The primary outcome measure was overall control of inflammation. For overall inflammatory activity, ‘complete control’ was defined as a clinical improvement from ‘active’ or ‘slightly active’ inflammation at baseline to ‘inactive’ disease by the specified time point. ‘Near complete control’ was defined as an improvement in disease activity from ‘active’ to either a ‘slightly active’ or an ‘inactive’ state.
Secondary outcome measures included clinically significant improvement in intraocular inflammation for uveitis cases and the occurrence of ocular or systemic complications. For anterior chamber cells, vitreous cells, and vitreous haze, ‘clinically significant improvement’ was defined following SUN recommendations as a two-step or greater improvement in scale of inflammation (i.e. 4+ to 2+ or 2+ to 0.5+) or achievement of complete control (grade 0)15. All ocular and systemic complications that occurred in association with intravenous corticosteroid administration were tabulated.
Frequencies of variables at enrollment and outcomes were tabulated for the study population. Among eyes or patients at risk of each event, Kaplan-Meier analyses of time-to-first control of inflammation were performed to obtain the cumulative probability of overall control of inflammation by specific time points (e.g., 1 month). The comparison of the time-to-control of inflammation between types of ocular inflammation were performed using a Cox proportional hazards model, accounting for excess correlation between paired eyes of participants for analyses involving eyes16. All data analyses were performed using SAS version 9.1 (SAS, Cary, NC).
Seventy patients (133 eyes with an ocular inflammatory diagnosis) received treatment with high dose intravenous corticosteroids, after excluding patients with no activity in either eye and those receiving intravenous corticosteroids perioperatively. The initial demographic and clinical characteristics of participants and eyes are given in Table 1. Twenty-nine contralateral eyes of these individuals were not actively inflamed at baseline and therefore could not be included in the analysis of time-to-control of inflammation, leaving 104 eyes of 70 patients for analysis of response to high dose intravenous corticosteroids. The median age of individuals treated was 39.8 years; approximately two-thirds each of participants were female and Caucasian. Panuveitis (27.1%) constituted the most frequent indication for intravenous pulse corticosteroid treatment in this group of patients. The most common ocular complications of inflammation present prior to treatment were exudative retinal detachment (13.3%) and cystoid macular edema (8.9%).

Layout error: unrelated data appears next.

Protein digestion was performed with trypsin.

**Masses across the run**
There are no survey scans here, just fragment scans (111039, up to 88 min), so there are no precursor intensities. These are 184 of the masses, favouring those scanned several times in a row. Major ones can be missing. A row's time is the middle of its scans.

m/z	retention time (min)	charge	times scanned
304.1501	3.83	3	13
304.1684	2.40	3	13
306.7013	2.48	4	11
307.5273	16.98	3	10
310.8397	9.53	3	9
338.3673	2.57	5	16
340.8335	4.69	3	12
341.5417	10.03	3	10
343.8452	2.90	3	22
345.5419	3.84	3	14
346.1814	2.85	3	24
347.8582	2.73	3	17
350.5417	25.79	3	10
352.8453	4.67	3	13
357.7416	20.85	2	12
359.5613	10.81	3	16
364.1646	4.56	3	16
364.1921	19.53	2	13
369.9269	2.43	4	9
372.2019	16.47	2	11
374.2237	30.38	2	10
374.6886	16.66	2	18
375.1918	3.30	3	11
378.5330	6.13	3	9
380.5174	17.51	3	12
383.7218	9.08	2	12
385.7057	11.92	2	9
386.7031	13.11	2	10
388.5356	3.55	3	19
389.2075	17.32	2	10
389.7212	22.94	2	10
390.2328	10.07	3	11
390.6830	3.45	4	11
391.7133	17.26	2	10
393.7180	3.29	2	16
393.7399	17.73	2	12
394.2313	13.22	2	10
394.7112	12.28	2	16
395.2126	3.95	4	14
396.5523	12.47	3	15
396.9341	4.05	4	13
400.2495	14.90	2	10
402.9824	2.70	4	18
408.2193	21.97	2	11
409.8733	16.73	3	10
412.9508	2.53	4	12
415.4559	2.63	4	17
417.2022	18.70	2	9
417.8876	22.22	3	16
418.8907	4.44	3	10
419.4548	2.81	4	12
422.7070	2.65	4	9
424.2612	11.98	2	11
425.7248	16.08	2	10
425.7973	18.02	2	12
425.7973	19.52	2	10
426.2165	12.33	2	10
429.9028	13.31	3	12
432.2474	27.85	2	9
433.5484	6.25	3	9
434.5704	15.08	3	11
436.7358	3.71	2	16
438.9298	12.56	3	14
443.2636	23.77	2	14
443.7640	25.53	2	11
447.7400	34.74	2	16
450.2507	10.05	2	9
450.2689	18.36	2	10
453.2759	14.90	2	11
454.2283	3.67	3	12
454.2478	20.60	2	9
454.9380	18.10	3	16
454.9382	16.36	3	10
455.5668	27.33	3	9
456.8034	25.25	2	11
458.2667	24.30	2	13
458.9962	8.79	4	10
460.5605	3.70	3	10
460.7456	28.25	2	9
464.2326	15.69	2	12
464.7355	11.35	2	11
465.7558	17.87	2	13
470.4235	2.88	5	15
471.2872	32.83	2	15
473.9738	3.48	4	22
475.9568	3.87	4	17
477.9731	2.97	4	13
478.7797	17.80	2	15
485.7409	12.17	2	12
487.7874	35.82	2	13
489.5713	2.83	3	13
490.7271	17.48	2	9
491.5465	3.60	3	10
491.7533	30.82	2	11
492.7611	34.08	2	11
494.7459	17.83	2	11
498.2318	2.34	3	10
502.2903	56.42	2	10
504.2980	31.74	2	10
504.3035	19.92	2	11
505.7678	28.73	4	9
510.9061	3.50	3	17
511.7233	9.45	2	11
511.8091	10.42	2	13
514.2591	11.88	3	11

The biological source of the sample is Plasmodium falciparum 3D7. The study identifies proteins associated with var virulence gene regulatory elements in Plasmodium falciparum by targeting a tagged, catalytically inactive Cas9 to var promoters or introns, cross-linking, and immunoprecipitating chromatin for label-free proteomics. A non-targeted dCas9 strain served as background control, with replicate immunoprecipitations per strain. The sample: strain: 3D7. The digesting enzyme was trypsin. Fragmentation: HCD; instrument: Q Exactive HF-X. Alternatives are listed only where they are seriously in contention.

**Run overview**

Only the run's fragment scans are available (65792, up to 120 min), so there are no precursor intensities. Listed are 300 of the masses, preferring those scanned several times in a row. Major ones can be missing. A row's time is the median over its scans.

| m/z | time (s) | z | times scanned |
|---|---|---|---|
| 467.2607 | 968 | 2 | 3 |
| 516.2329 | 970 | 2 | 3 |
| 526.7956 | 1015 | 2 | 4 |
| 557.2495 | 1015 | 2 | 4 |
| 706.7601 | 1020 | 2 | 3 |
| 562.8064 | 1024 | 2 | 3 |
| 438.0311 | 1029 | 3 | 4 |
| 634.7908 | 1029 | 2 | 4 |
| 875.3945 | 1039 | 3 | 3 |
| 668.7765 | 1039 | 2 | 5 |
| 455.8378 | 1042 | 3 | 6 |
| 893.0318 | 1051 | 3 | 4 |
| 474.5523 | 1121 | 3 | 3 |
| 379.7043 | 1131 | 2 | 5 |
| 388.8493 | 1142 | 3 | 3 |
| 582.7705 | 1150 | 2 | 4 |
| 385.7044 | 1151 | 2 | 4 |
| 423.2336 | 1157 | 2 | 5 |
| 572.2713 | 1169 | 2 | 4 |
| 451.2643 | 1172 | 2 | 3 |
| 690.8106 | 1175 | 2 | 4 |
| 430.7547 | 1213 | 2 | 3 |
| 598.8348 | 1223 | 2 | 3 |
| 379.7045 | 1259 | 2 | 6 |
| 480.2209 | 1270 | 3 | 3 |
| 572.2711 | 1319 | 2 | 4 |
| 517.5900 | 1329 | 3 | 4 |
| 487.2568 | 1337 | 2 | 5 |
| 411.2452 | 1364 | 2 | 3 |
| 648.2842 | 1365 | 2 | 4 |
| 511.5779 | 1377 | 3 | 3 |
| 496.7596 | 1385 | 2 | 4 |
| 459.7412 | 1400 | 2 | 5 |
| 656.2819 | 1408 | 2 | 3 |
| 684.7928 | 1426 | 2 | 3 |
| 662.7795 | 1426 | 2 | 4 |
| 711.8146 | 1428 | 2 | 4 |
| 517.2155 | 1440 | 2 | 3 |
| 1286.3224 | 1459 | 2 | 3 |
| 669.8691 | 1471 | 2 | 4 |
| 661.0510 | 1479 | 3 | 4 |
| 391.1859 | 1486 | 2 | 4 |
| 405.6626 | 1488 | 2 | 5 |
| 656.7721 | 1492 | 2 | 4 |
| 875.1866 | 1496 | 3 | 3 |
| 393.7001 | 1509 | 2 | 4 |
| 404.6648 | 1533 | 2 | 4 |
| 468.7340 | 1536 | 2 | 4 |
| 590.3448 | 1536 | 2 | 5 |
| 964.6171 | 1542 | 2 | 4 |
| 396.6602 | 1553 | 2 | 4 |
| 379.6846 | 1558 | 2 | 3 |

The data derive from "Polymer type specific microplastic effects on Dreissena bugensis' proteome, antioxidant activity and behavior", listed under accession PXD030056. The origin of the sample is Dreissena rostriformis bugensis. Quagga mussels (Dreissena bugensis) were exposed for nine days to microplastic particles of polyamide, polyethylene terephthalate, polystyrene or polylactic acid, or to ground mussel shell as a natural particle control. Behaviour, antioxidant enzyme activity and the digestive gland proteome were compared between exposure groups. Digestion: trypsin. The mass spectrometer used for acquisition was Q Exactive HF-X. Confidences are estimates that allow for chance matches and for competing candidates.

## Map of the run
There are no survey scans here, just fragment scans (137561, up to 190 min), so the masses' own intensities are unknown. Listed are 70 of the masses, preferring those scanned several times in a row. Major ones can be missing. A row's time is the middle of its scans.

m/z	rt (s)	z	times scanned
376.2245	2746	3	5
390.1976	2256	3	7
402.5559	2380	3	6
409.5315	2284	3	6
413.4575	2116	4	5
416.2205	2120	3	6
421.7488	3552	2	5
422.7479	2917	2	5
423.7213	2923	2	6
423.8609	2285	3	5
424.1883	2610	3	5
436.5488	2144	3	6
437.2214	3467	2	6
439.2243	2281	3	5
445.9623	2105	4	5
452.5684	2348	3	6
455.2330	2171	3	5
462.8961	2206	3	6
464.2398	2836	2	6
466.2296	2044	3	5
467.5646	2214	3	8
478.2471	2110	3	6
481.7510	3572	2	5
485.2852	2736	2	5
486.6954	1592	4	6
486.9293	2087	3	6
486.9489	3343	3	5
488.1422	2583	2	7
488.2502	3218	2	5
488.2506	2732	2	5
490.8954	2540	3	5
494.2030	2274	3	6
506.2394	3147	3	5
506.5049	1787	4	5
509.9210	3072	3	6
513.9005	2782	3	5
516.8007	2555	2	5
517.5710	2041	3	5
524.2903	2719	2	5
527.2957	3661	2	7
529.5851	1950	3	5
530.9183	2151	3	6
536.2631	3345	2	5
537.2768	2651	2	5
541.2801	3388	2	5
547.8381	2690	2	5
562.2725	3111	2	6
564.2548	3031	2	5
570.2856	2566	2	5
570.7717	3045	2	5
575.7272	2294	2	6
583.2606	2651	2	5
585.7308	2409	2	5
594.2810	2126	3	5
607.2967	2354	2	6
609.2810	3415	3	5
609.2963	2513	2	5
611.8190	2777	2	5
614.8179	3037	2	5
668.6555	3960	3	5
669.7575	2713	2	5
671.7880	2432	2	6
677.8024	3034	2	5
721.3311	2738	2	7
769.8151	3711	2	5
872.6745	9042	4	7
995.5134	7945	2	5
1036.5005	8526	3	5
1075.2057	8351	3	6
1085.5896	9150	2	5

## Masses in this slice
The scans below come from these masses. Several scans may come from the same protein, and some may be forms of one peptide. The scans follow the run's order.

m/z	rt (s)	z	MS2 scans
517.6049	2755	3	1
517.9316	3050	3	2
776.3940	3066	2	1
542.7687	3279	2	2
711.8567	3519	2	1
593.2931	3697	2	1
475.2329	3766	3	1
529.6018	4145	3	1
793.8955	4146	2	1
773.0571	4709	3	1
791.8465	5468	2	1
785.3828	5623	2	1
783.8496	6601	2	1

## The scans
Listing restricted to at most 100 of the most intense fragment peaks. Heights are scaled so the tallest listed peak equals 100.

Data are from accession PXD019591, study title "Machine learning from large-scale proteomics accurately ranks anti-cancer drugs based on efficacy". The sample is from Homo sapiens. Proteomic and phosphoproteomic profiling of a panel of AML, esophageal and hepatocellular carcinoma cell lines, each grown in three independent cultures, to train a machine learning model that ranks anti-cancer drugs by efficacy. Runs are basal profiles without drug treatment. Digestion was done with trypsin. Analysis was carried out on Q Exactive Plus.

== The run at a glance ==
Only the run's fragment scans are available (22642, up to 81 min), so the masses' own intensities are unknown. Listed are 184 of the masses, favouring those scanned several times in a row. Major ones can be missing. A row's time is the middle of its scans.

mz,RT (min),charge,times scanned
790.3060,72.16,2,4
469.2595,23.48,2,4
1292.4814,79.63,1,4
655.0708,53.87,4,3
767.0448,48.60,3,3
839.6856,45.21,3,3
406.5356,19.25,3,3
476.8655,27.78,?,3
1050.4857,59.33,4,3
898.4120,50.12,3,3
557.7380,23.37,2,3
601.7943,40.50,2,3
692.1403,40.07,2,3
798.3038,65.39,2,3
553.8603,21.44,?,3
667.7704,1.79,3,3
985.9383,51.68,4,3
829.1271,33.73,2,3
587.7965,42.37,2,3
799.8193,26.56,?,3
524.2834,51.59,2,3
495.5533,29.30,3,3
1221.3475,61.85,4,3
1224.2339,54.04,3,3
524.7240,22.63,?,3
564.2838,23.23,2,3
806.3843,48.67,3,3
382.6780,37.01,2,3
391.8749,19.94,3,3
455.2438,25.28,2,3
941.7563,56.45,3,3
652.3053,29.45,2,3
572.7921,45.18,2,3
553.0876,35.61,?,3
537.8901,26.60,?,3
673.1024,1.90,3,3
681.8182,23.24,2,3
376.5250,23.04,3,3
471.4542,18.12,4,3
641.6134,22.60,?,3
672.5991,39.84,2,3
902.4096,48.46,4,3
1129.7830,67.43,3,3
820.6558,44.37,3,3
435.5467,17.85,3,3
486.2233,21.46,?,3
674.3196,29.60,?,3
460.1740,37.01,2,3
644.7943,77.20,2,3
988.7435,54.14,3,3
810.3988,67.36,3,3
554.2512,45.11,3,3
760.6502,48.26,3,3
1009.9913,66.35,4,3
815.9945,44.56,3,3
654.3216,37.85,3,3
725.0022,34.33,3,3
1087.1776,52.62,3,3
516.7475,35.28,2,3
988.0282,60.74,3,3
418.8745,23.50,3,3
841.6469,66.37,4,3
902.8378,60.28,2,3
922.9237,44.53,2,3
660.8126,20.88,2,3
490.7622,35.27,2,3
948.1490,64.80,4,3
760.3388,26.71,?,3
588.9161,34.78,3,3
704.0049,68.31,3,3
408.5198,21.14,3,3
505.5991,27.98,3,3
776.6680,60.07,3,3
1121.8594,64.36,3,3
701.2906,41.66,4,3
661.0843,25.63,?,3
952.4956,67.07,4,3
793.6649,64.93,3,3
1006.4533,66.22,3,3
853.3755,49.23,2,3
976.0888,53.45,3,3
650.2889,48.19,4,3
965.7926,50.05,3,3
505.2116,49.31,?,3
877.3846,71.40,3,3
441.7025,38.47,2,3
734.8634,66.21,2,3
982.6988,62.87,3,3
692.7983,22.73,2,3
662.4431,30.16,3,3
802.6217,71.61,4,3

Kaplan-Meier curves showing the time-to complete control of inflammation and time-to-near complete control of inflammation are given as Figures 1 and and2,2, respectively. There is some controversy as to whether every minimal sign of inflammation must be extinguished to consider treatment a success, so both perspectives are reported. The same Kaplan-Meier curves broken down by type of inflammation (uveitis vs. other forms of inflammation) are given as Figures 3 and and4.4. For all inflammatory diseases, the Kaplan-Meier estimate of the proportion of eyes with complete control was 11% (95% CI: 5.6-21%) at fourteen days after initiation of treatment, which climbed to 57% (95% CI: 33-83%) by one month. When including eyes that achieved near complete control, in addition to those with complete control, the Kaplan-Meier estimate of the proportion was greater: 30% (95% CI: 21-42%) by fourteen days and 82% (95% CI: 61-96%) by one month. Among the subset of eyes with uveitis, 55% (95% CI: 30-83%) obtained complete control and 85% (95% CI: 66-97%) for near complete control or better by one month. For non-uveitic eyes (MMP, scleritis, etc.), where ascertainment of very low grades of activity may be less easy than with uveitis, 52% (95% CI: 26-84%) gained complete control and 53% (95% CI: 29-82%) attained near complete control or better within one month.
Multivariate analysis (Table 2) indicated that factors predictive of achieving near-complete or complete control inflammation were white race (adjusted relative risk (RR) with respect to African-American race= 2.82, 95% CI: 1.31-6.1) and uveitis as opposed to scleritis, mucous membrane pemphigoid, or ‘other’ forms of inflammation (adjusted RR = 3.80, 95% CI: 1.51 - 9.5). Other factors assessed (age, sex, bilateral disease, and use of 1 gram of methylprednisolone daily for three days vs. lesser doses) were not associated with significant differences. None of the factors were significantly associated with achievement of complete control of inflammation, a less frequent outcome (with correspondingly less statistical power).
The cumulative probability of clinically significant improvement in anterior chamber cells, vitreous cells, and vitreous haze for active uveitis cases following intravenous corticosteroid therapy is given as Figure 5. Improvement in each of the three categories was seen for all these intraocular inflammatory signs: by one month, anterior chamber cells had improved in 84.5% (95% CI: 70.0-94.5%), whereas vitreous cells had improved in 48.5% (95% CI: 32.4-67.4%) and vitreous haze—for which less complete data were available—had improved in 19.1% (95% CI: 7.5-43.7%). With regards to subtypes of uveitis, 100% of eyes with anterior, intermediate, or posterior uveitis achieved significant improvement in anterior chamber cells by one month, and only 62% (95% CI: 40.1-84.8%) of eyes with panuveitis reached this same control milestone by one month. However, the times-to-improvement among these four uveitis subsets did not significantly differ (p=0.10).